It is the appellant's contention that the agreement released International only from such claims for alleged infringing use of the ticket scales as had accrued prior to the execution of the agreement and release, while International contends that the agreement released it from all claims whether for past or prospective use of the scales actually owned and in operation by International at the time of the agreement and release.
The question is therefore one of interpretation of the agreement and release, and we turn first to a consideration of the law determinative of the rights of the parties under the agreement and releases. Rhodes was an Illinois corporation, Consolidated a Delaware corporation, International a Delaware Corporation, and Andrews a residnt of New York. The agreement, which was drafted by the attorney for International and modified in certain respects in compliance with suggestions from Rhodes' attorney, was executed in New York. The forum of the present action is Delaware. The affirmative defenses do not rest upon patent law but arise out of matter ex contractu. Consequently, we look to the rule of conflicts of the forum in order to determine the law applicable in the interpretation of the settlement agreement and release. Klaxon Company v. Stentor Electric Manufacturing Co., Inc., 313 U.S. 487, 496, 61 S. Ct. 1020, 85 L. Ed. 1477.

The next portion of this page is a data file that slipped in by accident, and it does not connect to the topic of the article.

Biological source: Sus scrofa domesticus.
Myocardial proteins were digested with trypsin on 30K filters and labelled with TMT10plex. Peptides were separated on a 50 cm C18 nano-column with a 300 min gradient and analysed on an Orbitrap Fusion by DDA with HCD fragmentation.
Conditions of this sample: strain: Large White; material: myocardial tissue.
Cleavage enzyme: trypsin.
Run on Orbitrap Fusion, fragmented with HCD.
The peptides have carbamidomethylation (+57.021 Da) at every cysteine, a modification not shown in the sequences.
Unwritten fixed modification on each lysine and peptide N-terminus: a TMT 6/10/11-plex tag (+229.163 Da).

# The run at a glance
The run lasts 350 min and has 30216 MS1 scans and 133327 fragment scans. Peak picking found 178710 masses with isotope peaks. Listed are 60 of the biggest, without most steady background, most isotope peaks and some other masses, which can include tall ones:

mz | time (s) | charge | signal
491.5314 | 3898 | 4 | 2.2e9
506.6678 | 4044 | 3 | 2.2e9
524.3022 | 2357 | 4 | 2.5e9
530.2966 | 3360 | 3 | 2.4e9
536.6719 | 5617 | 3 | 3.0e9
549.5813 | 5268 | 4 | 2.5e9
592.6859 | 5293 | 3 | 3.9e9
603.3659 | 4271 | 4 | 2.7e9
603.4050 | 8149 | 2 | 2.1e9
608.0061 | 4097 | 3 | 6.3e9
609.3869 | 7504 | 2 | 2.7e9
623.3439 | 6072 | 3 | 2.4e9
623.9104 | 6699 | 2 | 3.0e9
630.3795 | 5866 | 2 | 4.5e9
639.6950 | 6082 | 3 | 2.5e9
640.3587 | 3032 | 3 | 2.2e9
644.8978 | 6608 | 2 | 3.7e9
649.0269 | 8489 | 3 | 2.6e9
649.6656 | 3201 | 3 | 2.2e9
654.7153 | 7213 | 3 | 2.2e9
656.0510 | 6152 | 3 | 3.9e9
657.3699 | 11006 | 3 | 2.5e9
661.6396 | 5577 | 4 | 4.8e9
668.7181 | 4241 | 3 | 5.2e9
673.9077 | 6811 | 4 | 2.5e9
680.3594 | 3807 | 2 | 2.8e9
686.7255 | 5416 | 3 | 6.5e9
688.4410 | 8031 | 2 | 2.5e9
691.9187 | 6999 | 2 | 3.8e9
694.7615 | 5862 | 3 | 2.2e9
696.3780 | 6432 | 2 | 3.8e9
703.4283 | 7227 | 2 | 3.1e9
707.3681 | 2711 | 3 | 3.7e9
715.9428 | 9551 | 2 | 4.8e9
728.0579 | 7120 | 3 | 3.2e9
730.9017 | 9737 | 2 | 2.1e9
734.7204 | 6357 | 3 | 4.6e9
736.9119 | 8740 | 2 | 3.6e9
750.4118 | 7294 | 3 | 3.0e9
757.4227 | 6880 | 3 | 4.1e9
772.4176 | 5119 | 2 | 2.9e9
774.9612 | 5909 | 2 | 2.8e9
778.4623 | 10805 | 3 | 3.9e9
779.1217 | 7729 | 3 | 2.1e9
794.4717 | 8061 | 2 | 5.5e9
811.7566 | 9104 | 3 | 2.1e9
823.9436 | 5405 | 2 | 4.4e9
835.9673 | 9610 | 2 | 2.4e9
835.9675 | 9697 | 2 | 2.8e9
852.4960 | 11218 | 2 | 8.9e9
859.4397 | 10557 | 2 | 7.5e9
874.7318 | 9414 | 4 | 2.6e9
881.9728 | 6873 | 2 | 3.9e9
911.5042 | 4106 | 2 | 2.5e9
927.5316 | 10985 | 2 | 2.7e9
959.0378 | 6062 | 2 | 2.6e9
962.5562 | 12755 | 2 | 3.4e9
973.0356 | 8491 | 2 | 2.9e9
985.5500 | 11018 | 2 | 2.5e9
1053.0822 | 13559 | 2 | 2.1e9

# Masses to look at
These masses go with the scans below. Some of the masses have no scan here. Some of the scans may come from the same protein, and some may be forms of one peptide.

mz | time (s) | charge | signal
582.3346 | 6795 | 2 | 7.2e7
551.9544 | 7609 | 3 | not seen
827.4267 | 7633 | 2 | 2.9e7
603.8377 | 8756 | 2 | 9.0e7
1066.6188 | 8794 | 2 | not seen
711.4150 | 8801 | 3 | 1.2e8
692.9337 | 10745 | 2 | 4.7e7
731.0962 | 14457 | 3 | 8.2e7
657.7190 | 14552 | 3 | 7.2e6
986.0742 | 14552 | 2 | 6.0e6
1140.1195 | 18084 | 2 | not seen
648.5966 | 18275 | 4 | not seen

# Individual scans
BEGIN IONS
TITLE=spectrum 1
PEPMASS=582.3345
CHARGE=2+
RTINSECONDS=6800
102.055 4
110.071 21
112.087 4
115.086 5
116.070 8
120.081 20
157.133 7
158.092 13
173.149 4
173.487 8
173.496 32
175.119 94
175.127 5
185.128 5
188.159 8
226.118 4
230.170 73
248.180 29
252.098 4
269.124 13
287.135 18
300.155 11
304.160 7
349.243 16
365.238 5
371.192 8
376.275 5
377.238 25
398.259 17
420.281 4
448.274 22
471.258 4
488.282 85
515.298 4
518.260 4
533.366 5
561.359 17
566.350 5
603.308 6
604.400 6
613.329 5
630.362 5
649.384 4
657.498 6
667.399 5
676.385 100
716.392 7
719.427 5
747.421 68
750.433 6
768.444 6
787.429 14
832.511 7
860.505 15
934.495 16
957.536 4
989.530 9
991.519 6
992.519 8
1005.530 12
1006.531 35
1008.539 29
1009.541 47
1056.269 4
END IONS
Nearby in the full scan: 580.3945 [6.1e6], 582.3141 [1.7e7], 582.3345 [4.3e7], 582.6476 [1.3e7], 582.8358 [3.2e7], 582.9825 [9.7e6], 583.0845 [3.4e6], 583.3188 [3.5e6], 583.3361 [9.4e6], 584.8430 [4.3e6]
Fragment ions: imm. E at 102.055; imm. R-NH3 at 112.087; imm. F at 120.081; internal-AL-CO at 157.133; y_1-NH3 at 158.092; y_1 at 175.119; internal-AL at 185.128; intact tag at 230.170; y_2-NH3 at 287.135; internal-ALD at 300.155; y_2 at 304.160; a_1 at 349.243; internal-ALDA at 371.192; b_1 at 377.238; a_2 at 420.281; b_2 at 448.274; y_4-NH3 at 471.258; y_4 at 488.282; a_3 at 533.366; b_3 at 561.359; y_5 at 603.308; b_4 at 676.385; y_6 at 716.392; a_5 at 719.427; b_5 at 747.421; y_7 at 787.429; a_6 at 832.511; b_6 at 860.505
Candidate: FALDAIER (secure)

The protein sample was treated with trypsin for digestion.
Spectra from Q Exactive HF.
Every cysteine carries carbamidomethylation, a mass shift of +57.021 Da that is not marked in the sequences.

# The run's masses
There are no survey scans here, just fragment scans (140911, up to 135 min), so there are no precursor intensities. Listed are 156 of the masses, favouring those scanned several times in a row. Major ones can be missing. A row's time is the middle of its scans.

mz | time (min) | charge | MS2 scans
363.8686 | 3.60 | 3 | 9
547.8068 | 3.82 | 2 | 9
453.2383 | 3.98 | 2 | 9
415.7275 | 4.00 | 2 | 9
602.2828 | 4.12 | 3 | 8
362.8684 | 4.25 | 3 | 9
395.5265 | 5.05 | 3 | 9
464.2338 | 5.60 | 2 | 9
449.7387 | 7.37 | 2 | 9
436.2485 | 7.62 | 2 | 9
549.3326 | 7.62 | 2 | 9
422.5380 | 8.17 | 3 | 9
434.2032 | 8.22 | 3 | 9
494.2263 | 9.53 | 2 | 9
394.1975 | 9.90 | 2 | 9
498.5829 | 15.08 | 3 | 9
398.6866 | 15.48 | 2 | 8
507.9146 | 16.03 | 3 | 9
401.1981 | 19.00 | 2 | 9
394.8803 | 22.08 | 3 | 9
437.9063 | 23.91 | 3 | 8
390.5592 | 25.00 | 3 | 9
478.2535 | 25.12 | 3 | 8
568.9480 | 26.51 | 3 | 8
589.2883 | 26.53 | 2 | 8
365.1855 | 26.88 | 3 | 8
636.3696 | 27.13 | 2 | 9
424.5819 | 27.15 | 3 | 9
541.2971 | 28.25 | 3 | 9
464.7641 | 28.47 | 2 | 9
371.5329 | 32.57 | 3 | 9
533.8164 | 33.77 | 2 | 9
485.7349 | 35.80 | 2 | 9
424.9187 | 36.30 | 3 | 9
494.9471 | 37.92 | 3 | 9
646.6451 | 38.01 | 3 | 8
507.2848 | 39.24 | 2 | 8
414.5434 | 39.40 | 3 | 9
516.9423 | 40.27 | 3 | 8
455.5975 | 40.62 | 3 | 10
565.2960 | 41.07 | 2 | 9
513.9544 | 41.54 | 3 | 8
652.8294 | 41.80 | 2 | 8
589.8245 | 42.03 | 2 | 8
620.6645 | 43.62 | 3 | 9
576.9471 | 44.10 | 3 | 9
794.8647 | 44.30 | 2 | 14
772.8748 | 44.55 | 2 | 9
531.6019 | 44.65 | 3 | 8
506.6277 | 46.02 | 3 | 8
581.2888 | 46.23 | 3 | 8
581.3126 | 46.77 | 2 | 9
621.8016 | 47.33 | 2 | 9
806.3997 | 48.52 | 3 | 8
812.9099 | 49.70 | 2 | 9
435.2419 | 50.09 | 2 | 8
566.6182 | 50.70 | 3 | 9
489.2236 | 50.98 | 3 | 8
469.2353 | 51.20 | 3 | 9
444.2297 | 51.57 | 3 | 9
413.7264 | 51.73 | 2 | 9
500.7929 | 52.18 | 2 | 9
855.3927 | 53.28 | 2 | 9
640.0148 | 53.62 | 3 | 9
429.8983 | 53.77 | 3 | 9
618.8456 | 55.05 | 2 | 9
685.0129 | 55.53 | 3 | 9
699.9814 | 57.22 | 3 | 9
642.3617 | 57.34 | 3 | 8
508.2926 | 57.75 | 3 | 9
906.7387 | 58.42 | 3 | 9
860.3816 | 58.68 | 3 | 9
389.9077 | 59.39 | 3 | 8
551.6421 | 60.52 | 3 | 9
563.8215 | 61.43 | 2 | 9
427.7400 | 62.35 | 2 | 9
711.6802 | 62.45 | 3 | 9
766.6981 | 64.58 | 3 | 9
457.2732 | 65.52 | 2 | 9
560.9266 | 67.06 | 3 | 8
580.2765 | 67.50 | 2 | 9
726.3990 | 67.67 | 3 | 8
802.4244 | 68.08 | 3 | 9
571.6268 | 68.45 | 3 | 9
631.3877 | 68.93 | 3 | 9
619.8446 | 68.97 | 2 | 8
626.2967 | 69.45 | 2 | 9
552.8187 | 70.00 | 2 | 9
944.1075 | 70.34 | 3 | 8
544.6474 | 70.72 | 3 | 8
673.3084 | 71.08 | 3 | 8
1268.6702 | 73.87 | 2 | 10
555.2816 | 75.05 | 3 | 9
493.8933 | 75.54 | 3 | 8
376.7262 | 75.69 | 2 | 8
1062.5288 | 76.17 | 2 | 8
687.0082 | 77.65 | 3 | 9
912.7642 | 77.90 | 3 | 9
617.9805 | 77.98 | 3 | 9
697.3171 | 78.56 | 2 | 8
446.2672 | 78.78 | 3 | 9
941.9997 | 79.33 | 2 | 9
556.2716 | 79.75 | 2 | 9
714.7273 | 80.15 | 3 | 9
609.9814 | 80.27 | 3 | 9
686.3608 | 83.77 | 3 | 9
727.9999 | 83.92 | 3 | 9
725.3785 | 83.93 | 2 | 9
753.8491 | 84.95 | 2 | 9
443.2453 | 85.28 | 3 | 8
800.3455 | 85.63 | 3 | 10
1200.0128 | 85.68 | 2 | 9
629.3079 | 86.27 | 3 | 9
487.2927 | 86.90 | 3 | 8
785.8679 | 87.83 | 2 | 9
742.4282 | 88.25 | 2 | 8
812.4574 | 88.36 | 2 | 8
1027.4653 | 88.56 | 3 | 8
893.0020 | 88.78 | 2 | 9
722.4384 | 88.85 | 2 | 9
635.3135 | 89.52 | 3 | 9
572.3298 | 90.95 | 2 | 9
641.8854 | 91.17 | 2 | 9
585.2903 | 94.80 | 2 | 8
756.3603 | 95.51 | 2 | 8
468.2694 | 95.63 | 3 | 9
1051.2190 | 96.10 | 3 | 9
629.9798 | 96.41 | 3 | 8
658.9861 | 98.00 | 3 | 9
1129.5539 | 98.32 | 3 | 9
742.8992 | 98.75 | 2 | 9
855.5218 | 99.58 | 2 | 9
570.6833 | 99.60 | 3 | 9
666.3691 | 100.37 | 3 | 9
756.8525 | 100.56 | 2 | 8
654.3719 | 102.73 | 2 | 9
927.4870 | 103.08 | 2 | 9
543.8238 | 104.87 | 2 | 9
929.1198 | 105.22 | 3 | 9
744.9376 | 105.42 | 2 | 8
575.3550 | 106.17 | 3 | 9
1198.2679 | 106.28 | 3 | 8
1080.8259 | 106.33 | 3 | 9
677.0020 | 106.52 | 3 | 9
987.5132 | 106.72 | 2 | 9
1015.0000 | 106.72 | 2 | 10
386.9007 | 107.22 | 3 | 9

Delaware has a general rule that the construction of a contract is to be governed by the law of the place where the contract was made. Lams v. F. H. Smith Co., 5 W.W.Harr. 477, 178 A. 651, 653, 105 A.L.R. 646. Thus, we are referred to the law of New York for ascertainment of the rules applicable to the interpretation and construction of the agreement and release her involved. Under the law of New York, the construction of a plain contract is for the court and the intention of the parties is to be found in the language employed. The Court of Appeals of that state has pointed out a number of times that the parties to a contract are to be bound according to its plain terms unless, when so construed, the constract becomes meaningless; and, even rejection of a contract for that reason is at best a last resort to be used only when all effort at purposeful construction appears to be futile. Stern v. Premier Shirt Corporation, 260 N.Y. 201, 183 N.E. 363, 364; Outlet Embroidery Co., Inc. v. Derwent Mills, Limited, 254 N.Y. 179, 172 N.E. 462, 463, 70 A.L.R. 1440; Cohen & Sons, Inc. v. M. Lurie Woolen Co., Inc., 232 N.Y. 112, 114, 133 N.E. 370, 371.